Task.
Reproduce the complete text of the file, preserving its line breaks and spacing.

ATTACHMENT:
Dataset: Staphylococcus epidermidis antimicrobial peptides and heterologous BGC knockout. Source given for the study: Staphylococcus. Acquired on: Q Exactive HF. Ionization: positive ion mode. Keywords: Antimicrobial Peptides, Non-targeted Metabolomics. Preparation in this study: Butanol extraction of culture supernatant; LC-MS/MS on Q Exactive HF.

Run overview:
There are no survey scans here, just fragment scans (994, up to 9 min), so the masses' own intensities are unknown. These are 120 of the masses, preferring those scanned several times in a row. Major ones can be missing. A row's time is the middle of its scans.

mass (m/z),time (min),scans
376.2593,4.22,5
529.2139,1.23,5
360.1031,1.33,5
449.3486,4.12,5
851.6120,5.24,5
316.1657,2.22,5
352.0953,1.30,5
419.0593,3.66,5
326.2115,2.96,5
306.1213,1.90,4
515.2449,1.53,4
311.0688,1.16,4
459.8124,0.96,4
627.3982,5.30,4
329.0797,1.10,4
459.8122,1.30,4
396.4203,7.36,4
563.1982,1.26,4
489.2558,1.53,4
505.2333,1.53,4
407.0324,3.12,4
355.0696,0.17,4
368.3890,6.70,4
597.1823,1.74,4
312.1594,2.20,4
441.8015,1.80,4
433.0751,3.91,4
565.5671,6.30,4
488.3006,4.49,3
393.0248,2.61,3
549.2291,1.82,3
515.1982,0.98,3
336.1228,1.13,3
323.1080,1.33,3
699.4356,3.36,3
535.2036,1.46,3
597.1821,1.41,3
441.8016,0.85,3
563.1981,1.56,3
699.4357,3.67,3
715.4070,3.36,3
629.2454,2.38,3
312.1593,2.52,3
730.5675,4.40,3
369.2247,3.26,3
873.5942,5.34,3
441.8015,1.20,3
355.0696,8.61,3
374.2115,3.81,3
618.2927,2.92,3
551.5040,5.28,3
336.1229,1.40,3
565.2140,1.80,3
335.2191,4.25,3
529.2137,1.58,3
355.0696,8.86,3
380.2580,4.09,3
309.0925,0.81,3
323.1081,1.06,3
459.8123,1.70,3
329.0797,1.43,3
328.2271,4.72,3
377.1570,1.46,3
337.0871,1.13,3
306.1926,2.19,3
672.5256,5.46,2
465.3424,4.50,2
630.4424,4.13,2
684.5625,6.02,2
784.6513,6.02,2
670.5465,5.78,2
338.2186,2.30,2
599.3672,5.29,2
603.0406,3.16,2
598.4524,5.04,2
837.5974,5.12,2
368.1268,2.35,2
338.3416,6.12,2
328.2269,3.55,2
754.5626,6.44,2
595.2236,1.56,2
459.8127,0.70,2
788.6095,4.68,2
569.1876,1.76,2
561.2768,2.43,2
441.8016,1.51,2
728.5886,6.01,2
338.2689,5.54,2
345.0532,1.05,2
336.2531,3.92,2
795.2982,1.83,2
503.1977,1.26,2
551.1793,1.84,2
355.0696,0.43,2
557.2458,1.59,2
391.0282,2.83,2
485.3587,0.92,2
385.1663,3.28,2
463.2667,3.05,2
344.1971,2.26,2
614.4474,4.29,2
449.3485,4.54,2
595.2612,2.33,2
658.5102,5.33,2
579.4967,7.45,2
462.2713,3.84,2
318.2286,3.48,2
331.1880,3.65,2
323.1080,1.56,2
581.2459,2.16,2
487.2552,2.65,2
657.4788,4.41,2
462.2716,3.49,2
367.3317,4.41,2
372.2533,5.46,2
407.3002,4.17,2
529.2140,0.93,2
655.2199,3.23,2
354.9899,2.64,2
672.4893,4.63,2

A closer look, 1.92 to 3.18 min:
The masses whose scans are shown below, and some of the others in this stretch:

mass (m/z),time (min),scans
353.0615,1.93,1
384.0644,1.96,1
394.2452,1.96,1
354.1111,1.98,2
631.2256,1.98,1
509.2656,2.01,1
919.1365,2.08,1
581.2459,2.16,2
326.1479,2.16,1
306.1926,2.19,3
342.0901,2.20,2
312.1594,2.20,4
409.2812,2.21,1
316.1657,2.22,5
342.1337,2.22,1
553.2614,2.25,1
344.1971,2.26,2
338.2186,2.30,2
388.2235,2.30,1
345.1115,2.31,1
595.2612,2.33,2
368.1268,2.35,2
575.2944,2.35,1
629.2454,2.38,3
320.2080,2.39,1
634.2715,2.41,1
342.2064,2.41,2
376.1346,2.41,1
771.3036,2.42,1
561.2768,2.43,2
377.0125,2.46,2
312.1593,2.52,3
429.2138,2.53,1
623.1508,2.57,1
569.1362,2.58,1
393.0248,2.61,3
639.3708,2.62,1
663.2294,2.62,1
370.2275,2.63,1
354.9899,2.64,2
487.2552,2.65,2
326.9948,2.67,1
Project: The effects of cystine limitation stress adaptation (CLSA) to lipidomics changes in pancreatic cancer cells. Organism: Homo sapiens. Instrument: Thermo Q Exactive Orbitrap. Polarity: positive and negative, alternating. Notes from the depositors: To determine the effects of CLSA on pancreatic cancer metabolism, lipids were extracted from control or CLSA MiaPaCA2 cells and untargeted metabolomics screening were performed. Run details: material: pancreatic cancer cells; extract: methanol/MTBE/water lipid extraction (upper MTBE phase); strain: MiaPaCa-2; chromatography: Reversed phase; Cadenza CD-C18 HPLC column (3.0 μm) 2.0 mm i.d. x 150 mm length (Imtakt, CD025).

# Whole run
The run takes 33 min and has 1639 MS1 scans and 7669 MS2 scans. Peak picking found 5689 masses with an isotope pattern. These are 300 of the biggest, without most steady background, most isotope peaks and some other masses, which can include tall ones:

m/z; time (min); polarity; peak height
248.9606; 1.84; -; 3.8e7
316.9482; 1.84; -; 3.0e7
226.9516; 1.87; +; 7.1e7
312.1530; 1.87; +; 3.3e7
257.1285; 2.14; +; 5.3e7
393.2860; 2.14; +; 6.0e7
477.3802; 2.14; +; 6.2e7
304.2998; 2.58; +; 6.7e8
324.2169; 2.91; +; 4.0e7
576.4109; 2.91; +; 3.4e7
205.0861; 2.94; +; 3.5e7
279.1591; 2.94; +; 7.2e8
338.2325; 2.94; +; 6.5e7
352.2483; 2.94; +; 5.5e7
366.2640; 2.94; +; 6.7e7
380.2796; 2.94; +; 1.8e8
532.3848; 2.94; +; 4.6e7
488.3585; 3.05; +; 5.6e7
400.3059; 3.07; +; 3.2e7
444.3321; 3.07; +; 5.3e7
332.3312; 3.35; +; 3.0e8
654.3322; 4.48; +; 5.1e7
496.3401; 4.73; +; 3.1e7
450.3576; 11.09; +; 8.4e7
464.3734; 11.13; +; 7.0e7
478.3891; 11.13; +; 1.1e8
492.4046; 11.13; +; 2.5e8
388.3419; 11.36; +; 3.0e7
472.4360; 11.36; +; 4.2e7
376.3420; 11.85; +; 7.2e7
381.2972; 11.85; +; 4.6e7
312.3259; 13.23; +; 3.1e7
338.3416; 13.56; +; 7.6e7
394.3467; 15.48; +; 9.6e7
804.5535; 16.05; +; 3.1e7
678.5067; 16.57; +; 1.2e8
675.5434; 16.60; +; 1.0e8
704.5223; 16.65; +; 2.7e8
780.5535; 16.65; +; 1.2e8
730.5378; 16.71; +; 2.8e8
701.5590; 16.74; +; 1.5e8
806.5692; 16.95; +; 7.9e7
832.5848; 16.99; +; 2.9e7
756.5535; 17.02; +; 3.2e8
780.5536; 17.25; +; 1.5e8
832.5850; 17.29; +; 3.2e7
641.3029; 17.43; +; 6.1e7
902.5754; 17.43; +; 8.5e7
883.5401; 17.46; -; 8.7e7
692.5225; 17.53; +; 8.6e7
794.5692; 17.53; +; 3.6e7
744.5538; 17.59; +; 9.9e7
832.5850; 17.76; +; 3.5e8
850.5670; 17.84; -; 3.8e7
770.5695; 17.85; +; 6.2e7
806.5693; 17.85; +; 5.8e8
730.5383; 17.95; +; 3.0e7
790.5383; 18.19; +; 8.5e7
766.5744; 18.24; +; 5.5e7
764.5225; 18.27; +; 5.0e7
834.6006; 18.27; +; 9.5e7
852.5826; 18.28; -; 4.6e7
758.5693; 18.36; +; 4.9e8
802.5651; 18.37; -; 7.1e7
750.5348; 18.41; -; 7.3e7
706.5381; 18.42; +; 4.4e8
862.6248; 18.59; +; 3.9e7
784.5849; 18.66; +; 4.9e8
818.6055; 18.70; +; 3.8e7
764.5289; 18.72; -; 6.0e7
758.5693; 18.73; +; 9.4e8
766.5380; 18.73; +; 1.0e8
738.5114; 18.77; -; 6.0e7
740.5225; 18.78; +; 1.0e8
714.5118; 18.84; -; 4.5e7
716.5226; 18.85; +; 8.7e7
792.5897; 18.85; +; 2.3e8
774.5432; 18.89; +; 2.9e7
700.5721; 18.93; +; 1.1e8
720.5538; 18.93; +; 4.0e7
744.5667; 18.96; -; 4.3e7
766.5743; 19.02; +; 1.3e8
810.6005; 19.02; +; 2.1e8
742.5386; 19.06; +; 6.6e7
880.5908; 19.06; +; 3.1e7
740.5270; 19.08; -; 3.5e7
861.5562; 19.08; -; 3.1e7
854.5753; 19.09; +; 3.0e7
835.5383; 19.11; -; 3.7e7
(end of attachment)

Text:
Dataset: Staphylococcus epidermidis antimicrobial peptides and heterologous BGC knockout. Source given for the study: Staphylococcus. Acquired on: Q Exactive HF. Ionization: positive ion mode. Keywords: Antimicrobial Peptides, Non-targeted Metabolomics. Preparation in this study: Butanol extraction of culture supernatant; LC-MS/MS on Q Exactive HF.

Run overview:
There are no survey scans here, just fragment scans (994, up to 9 min), so the masses' own intensities are unknown. These are 120 of the masses, preferring those scanned several times in a row. Major ones can be missing. A row's time is the middle of its scans.

mass (m/z),time (min),scans
376.2593,4.22,5
529.2139,1.23,5
360.1031,1.33,5
449.3486,4.12,5
851.6120,5.24,5
316.1657,2.22,5
352.0953,1.30,5
419.0593,3.66,5
326.2115,2.96,5
306.1213,1.90,4
515.2449,1.53,4
311.0688,1.16,4
459.8124,0.96,4
627.3982,5.30,4
329.0797,1.10,4
459.8122,1.30,4
396.4203,7.36,4
563.1982,1.26,4
489.2558,1.53,4
505.2333,1.53,4
407.0324,3.12,4
355.0696,0.17,4
368.3890,6.70,4
597.1823,1.74,4
312.1594,2.20,4
441.8015,1.80,4
433.0751,3.91,4
565.5671,6.30,4
488.3006,4.49,3
393.0248,2.61,3
549.2291,1.82,3
515.1982,0.98,3
336.1228,1.13,3
323.1080,1.33,3
699.4356,3.36,3
535.2036,1.46,3
597.1821,1.41,3
441.8016,0.85,3
563.1981,1.56,3
699.4357,3.67,3
715.4070,3.36,3
629.2454,2.38,3
312.1593,2.52,3
730.5675,4.40,3
369.2247,3.26,3
873.5942,5.34,3
441.8015,1.20,3
355.0696,8.61,3
374.2115,3.81,3
618.2927,2.92,3
551.5040,5.28,3
336.1229,1.40,3
565.2140,1.80,3
335.2191,4.25,3
529.2137,1.58,3
355.0696,8.86,3
380.2580,4.09,3
309.0925,0.81,3
323.1081,1.06,3
459.8123,1.70,3
329.0797,1.43,3
328.2271,4.72,3
377.1570,1.46,3
337.0871,1.13,3
306.1926,2.19,3
672.5256,5.46,2
465.3424,4.50,2
630.4424,4.13,2
684.5625,6.02,2
784.6513,6.02,2
670.5465,5.78,2
338.2186,2.30,2
599.3672,5.29,2
603.0406,3.16,2
598.4524,5.04,2
837.5974,5.12,2
368.1268,2.35,2
338.3416,6.12,2
328.2269,3.55,2
754.5626,6.44,2
595.2236,1.56,2
459.8127,0.70,2
788.6095,4.68,2
569.1876,1.76,2
561.2768,2.43,2
441.8016,1.51,2
728.5886,6.01,2
338.2689,5.54,2
345.0532,1.05,2
336.2531,3.92,2
795.2982,1.83,2
503.1977,1.26,2
551.1793,1.84,2
355.0696,0.43,2
557.2458,1.59,2
391.0282,2.83,2
485.3587,0.92,2
385.1663,3.28,2
463.2667,3.05,2
344.1971,2.26,2
614.4474,4.29,2
449.3485,4.54,2
595.2612,2.33,2
658.5102,5.33,2
579.4967,7.45,2
462.2713,3.84,2
318.2286,3.48,2
331.1880,3.65,2
323.1080,1.56,2
581.2459,2.16,2
487.2552,2.65,2
657.4788,4.41,2
462.2716,3.49,2
367.3317,4.41,2
372.2533,5.46,2
407.3002,4.17,2
529.2140,0.93,2
655.2199,3.23,2
354.9899,2.64,2
672.4893,4.63,2

A closer look, 1.92 to 3.18 min:
The masses whose scans are shown below, and some of the others in this stretch:

mass (m/z),time (min),scans
353.0615,1.93,1
384.0644,1.96,1
394.2452,1.96,1
354.1111,1.98,2
631.2256,1.98,1
509.2656,2.01,1
919.1365,2.08,1
581.2459,2.16,2
326.1479,2.16,1
306.1926,2.19,3
342.0901,2.20,2
312.1594,2.20,4
409.2812,2.21,1
316.1657,2.22,5
342.1337,2.22,1
553.2614,2.25,1
344.1971,2.26,2
338.2186,2.30,2
388.2235,2.30,1
345.1115,2.31,1
595.2612,2.33,2
368.1268,2.35,2
575.2944,2.35,1
629.2454,2.38,3
320.2080,2.39,1
634.2715,2.41,1
342.2064,2.41,2
376.1346,2.41,1
771.3036,2.42,1
561.2768,2.43,2
377.0125,2.46,2
312.1593,2.52,3
429.2138,2.53,1
623.1508,2.57,1
569.1362,2.58,1
393.0248,2.61,3
639.3708,2.62,1
663.2294,2.62,1
370.2275,2.63,1
354.9899,2.64,2
487.2552,2.65,2
326.9948,2.67,1
Project: The effects of cystine limitation stress adaptation (CLSA) to lipidomics changes in pancreatic cancer cells. Organism: Homo sapiens. Instrument: Thermo Q Exactive Orbitrap. Polarity: positive and negative, alternating. Notes from the depositors: To determine the effects of CLSA on pancreatic cancer metabolism, lipids were extracted from control or CLSA MiaPaCA2 cells and untargeted metabolomics screening were performed. Run details: material: pancreatic cancer cells; extract: methanol/MTBE/water lipid extraction (upper MTBE phase); strain: MiaPaCa-2; chromatography: Reversed phase; Cadenza CD-C18 HPLC column (3.0 μm) 2.0 mm i.d. x 150 mm length (Imtakt, CD025).

# Whole run
The run takes 33 min and has 1639 MS1 scans and 7669 MS2 scans. Peak picking found 5689 masses with an isotope pattern. These are 300 of the biggest, without most steady background, most isotope peaks and some other masses, which can include tall ones:

m/z; time (min); polarity; peak height
248.9606; 1.84; -; 3.8e7
316.9482; 1.84; -; 3.0e7
226.9516; 1.87; +; 7.1e7
312.1530; 1.87; +; 3.3e7
257.1285; 2.14; +; 5.3e7
393.2860; 2.14; +; 6.0e7
477.3802; 2.14; +; 6.2e7
304.2998; 2.58; +; 6.7e8
324.2169; 2.91; +; 4.0e7
576.4109; 2.91; +; 3.4e7
205.0861; 2.94; +; 3.5e7
279.1591; 2.94; +; 7.2e8
338.2325; 2.94; +; 6.5e7
352.2483; 2.94; +; 5.5e7
366.2640; 2.94; +; 6.7e7
380.2796; 2.94; +; 1.8e8
532.3848; 2.94; +; 4.6e7
488.3585; 3.05; +; 5.6e7
400.3059; 3.07; +; 3.2e7
444.3321; 3.07; +; 5.3e7
332.3312; 3.35; +; 3.0e8
654.3322; 4.48; +; 5.1e7
496.3401; 4.73; +; 3.1e7
450.3576; 11.09; +; 8.4e7
464.3734; 11.13; +; 7.0e7
478.3891; 11.13; +; 1.1e8
492.4046; 11.13; +; 2.5e8
388.3419; 11.36; +; 3.0e7
472.4360; 11.36; +; 4.2e7
376.3420; 11.85; +; 7.2e7
381.2972; 11.85; +; 4.6e7
312.3259; 13.23; +; 3.1e7
338.3416; 13.56; +; 7.6e7
394.3467; 15.48; +; 9.6e7
804.5535; 16.05; +; 3.1e7
678.5067; 16.57; +; 1.2e8
675.5434; 16.60; +; 1.0e8
704.5223; 16.65; +; 2.7e8
780.5535; 16.65; +; 1.2e8
730.5378; 16.71; +; 2.8e8
701.5590; 16.74; +; 1.5e8
806.5692; 16.95; +; 7.9e7
832.5848; 16.99; +; 2.9e7
756.5535; 17.02; +; 3.2e8
780.5536; 17.25; +; 1.5e8
832.5850; 17.29; +; 3.2e7
641.3029; 17.43; +; 6.1e7
902.5754; 17.43; +; 8.5e7
883.5401; 17.46; -; 8.7e7
692.5225; 17.53; +; 8.6e7
794.5692; 17.53; +; 3.6e7
744.5538; 17.59; +; 9.9e7
832.5850; 17.76; +; 3.5e8
850.5670; 17.84; -; 3.8e7
770.5695; 17.85; +; 6.2e7
806.5693; 17.85; +; 5.8e8
730.5383; 17.95; +; 3.0e7
790.5383; 18.19; +; 8.5e7
766.5744; 18.24; +; 5.5e7
764.5225; 18.27; +; 5.0e7
834.6006; 18.27; +; 9.5e7
852.5826; 18.28; -; 4.6e7
758.5693; 18.36; +; 4.9e8
802.5651; 18.37; -; 7.1e7
750.5348; 18.41; -; 7.3e7
706.5381; 18.42; +; 4.4e8
862.6248; 18.59; +; 3.9e7
784.5849; 18.66; +; 4.9e8
818.6055; 18.70; +; 3.8e7
764.5289; 18.72; -; 6.0e7
758.5693; 18.73; +; 9.4e8
766.5380; 18.73; +; 1.0e8
738.5114; 18.77; -; 6.0e7
740.5225; 18.78; +; 1.0e8
714.5118; 18.84; -; 4.5e7
716.5226; 18.85; +; 8.7e7
792.5897; 18.85; +; 2.3e8
774.5432; 18.89; +; 2.9e7
700.5721; 18.93; +; 1.1e8
720.5538; 18.93; +; 4.0e7
744.5667; 18.96; -; 4.3e7
766.5743; 19.02; +; 1.3e8
810.6005; 19.02; +; 2.1e8
742.5386; 19.06; +; 6.6e7
880.5908; 19.06; +; 3.1e7
740.5270; 19.08; -; 3.5e7
861.5562; 19.08; -; 3.1e7
854.5753; 19.09; +; 3.0e7
835.5383; 19.11; -; 3.7e7